For a long, long time I really disliked having people in my images. I wanted to keep my images free of my fellow human, full of fish and coral, with nothing in the way of lumbering neoprene-clad mammals. Over the years, however, I have changed my mind.
Take these two images of my good friend and dive buddy Colette. I’m always grateful to her for putting up with me on a dive and helping out with a bit of modelling. In these images I needed to illustrate that we were looking for life in these deep dwelling (approx. 40m – that’s deep for open circuit scuba) gorgonians. There’s no better way of showing that search than getting an image like these. Now that sounds obvious of course, but for years I resisted, until it dawned on me that I needed to show the activity rather than the result. As a working photographer, I needed to show people something they ‘could’ do rather than what I ‘did’. Perhaps I should have realized that from the start, but having an interest primarily in biology, was I biased to image the critters first?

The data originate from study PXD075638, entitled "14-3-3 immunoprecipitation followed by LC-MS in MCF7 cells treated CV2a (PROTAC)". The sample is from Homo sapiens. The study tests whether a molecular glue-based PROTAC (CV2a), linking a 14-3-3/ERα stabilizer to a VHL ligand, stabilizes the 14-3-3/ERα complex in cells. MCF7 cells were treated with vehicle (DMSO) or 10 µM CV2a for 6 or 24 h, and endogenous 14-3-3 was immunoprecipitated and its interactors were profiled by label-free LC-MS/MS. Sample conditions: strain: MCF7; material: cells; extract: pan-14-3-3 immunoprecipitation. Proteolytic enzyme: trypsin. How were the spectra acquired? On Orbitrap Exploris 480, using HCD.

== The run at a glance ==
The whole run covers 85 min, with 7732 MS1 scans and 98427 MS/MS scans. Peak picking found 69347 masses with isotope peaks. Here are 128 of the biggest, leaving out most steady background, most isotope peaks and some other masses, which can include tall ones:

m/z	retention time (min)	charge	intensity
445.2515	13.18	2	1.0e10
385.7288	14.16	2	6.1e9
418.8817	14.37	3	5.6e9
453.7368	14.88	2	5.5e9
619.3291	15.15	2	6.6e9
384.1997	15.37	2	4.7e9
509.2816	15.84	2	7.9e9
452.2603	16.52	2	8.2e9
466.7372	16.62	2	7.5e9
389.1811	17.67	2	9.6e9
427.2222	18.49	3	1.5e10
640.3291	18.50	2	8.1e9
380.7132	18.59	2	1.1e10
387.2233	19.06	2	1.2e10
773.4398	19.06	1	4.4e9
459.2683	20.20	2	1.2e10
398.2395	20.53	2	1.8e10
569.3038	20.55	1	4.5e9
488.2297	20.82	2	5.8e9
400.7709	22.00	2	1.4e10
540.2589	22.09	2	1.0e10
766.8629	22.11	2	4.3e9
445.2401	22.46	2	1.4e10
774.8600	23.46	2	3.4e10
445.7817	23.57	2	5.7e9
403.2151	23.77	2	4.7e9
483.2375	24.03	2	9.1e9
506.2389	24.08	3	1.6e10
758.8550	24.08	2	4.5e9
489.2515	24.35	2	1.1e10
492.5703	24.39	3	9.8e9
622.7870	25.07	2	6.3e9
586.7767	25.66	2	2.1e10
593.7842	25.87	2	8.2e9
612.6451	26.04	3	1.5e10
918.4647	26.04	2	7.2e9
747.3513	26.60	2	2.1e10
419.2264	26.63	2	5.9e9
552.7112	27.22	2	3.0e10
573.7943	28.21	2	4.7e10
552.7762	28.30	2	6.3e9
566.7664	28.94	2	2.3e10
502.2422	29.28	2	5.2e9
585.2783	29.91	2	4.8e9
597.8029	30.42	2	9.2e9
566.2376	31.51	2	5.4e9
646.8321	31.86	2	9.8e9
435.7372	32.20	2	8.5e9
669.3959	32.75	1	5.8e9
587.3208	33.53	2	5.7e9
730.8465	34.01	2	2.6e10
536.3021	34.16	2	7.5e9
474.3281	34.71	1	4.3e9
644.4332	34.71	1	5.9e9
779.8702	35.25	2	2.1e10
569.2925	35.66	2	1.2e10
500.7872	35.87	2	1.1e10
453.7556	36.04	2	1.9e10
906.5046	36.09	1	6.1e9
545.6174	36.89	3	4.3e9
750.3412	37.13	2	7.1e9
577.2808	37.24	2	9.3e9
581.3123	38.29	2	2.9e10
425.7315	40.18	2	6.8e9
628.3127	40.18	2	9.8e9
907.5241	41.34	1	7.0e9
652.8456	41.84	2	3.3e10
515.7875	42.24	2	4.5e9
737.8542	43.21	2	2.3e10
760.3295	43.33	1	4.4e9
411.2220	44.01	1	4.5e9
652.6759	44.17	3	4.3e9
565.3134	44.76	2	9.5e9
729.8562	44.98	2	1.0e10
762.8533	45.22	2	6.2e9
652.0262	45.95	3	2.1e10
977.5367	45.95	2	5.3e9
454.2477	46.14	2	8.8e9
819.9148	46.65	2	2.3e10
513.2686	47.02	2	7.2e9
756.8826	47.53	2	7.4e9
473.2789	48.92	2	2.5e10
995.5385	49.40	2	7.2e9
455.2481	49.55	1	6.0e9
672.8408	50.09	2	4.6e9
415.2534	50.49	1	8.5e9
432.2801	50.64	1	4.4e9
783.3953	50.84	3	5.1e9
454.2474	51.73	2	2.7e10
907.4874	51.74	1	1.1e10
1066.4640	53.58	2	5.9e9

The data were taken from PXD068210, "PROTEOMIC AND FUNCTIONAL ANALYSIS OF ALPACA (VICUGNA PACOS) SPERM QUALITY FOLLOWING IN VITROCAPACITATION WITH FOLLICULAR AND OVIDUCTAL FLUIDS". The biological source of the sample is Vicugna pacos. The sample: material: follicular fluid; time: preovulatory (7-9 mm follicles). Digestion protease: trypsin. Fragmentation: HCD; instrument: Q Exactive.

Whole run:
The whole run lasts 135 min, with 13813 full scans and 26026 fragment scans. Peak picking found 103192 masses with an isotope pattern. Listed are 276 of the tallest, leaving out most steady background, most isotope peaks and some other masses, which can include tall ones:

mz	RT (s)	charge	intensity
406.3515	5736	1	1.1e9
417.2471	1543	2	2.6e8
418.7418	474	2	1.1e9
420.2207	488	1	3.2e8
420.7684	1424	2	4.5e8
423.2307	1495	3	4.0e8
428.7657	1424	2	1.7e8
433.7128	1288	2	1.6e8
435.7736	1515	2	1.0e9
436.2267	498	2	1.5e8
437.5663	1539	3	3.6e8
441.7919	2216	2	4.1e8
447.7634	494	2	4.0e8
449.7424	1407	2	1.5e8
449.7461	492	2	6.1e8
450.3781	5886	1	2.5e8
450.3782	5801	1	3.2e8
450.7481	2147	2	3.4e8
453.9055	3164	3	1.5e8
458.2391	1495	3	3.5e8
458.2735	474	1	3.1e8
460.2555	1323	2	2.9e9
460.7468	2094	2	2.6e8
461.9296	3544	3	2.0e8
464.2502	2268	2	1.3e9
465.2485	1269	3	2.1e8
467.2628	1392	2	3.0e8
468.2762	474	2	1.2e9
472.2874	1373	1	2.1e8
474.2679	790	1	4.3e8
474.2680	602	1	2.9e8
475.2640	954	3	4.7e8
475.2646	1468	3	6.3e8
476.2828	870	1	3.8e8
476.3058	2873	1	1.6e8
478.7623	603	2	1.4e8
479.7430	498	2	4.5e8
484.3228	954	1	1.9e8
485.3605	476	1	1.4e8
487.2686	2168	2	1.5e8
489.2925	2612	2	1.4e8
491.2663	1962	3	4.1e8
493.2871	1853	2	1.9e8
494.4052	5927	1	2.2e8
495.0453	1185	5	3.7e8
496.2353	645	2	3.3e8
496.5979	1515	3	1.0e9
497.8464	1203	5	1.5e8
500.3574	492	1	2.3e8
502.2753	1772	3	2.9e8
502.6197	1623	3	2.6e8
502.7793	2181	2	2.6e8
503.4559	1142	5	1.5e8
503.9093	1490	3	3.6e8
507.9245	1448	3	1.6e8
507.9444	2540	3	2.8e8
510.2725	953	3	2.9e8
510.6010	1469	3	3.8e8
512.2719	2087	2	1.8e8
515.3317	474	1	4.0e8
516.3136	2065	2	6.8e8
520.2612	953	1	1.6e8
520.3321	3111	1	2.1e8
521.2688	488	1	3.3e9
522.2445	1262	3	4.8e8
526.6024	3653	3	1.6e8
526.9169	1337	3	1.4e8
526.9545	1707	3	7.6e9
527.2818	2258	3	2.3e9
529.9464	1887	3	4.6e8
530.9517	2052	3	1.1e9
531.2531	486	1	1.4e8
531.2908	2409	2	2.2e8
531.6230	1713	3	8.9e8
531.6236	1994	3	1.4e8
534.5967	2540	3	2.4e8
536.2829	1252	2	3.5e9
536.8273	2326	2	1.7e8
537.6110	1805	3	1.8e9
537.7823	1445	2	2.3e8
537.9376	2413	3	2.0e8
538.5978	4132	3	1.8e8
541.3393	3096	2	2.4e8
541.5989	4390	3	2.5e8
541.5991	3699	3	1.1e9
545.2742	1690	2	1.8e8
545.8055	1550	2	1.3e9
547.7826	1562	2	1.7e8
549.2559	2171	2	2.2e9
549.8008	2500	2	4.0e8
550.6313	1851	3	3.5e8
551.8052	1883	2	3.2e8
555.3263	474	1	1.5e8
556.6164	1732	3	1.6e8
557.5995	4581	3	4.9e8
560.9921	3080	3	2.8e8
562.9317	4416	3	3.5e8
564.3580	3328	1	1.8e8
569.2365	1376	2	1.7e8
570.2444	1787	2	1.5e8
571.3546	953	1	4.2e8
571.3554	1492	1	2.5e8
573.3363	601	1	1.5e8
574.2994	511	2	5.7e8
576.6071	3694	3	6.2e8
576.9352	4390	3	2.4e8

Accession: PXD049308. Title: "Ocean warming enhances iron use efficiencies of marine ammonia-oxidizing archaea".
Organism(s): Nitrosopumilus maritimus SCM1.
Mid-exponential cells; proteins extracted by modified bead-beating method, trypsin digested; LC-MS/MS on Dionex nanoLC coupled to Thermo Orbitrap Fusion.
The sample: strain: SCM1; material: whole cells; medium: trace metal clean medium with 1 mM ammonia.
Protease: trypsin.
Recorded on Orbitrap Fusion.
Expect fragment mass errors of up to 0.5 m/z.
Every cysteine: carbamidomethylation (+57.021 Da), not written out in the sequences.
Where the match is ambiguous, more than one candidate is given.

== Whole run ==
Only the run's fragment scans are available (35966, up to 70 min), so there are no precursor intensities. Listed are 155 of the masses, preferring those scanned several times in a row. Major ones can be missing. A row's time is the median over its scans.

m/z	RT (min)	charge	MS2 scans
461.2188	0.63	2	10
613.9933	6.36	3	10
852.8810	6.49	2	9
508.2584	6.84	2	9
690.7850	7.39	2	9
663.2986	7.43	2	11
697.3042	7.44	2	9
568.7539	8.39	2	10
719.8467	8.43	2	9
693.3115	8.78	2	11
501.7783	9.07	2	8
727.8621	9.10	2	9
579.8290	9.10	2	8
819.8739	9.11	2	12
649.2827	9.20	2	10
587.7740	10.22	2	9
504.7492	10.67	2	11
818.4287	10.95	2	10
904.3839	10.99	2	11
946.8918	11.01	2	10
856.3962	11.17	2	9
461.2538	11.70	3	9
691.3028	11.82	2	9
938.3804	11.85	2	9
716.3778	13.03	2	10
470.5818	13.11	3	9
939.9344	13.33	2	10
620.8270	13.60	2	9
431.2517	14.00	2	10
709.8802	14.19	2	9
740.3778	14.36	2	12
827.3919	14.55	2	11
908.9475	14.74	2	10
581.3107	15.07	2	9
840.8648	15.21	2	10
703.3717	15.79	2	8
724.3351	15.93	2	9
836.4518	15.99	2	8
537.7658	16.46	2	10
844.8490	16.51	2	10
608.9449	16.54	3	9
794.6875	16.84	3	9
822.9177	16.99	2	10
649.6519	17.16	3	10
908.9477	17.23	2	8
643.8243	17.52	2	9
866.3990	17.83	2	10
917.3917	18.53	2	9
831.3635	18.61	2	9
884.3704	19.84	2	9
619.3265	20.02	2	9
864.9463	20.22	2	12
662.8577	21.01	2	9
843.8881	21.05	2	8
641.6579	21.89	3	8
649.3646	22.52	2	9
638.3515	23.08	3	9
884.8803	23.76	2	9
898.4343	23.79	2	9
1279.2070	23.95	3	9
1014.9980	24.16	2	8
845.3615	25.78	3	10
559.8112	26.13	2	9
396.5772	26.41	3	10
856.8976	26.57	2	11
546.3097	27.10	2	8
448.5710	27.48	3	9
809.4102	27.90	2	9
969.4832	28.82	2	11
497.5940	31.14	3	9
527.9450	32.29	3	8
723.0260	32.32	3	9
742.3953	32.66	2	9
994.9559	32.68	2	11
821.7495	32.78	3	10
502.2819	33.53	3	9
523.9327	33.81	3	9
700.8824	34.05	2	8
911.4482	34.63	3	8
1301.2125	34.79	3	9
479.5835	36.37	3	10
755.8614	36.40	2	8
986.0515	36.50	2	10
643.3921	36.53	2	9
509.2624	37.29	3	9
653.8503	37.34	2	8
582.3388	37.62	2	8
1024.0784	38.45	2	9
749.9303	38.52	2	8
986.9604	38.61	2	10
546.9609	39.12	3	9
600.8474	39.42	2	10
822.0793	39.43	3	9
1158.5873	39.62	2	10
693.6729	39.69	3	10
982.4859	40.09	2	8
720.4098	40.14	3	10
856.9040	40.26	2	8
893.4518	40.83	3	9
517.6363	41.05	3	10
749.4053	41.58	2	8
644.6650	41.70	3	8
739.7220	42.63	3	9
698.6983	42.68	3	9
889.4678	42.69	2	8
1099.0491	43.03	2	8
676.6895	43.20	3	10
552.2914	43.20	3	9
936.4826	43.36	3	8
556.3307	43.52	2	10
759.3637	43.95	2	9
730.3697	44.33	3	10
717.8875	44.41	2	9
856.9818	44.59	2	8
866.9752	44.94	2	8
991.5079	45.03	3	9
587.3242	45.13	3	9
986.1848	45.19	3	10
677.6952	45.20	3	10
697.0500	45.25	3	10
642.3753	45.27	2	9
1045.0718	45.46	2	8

Since then I have enjoyed making a nuisance of myself by persuading dive guides and buddies to pose alongside corals or with wrecks. Editors seem to prefer it too. I assume it allows the reader to consider ‘this could be me’?
I suppose the inclusion of people in an image also puts a shot in context. In the image above, the divers at the surface are waiting to be picked up after a dive on a shipwreck. Not only does the image demonstrate the clarity of the water, but without those silhouettes it would have been a very dull shot indeed. I’m not saying it’s great even now, but it can be used to illustrate a narrative.
One trick UW photographers use is to ask our subjects to carry torches. Very often, even in tropical waters, a torch is useful to help find critters and reveal colors, though most divers will only use them on a night in these conditions. Personally, I like the inclusion of a bright light source in a darker area of an image, it adds to the ‘looking for things’ narrative, but I can understand that some viewers might find it contrived. I shall explore this more fully, in my next post.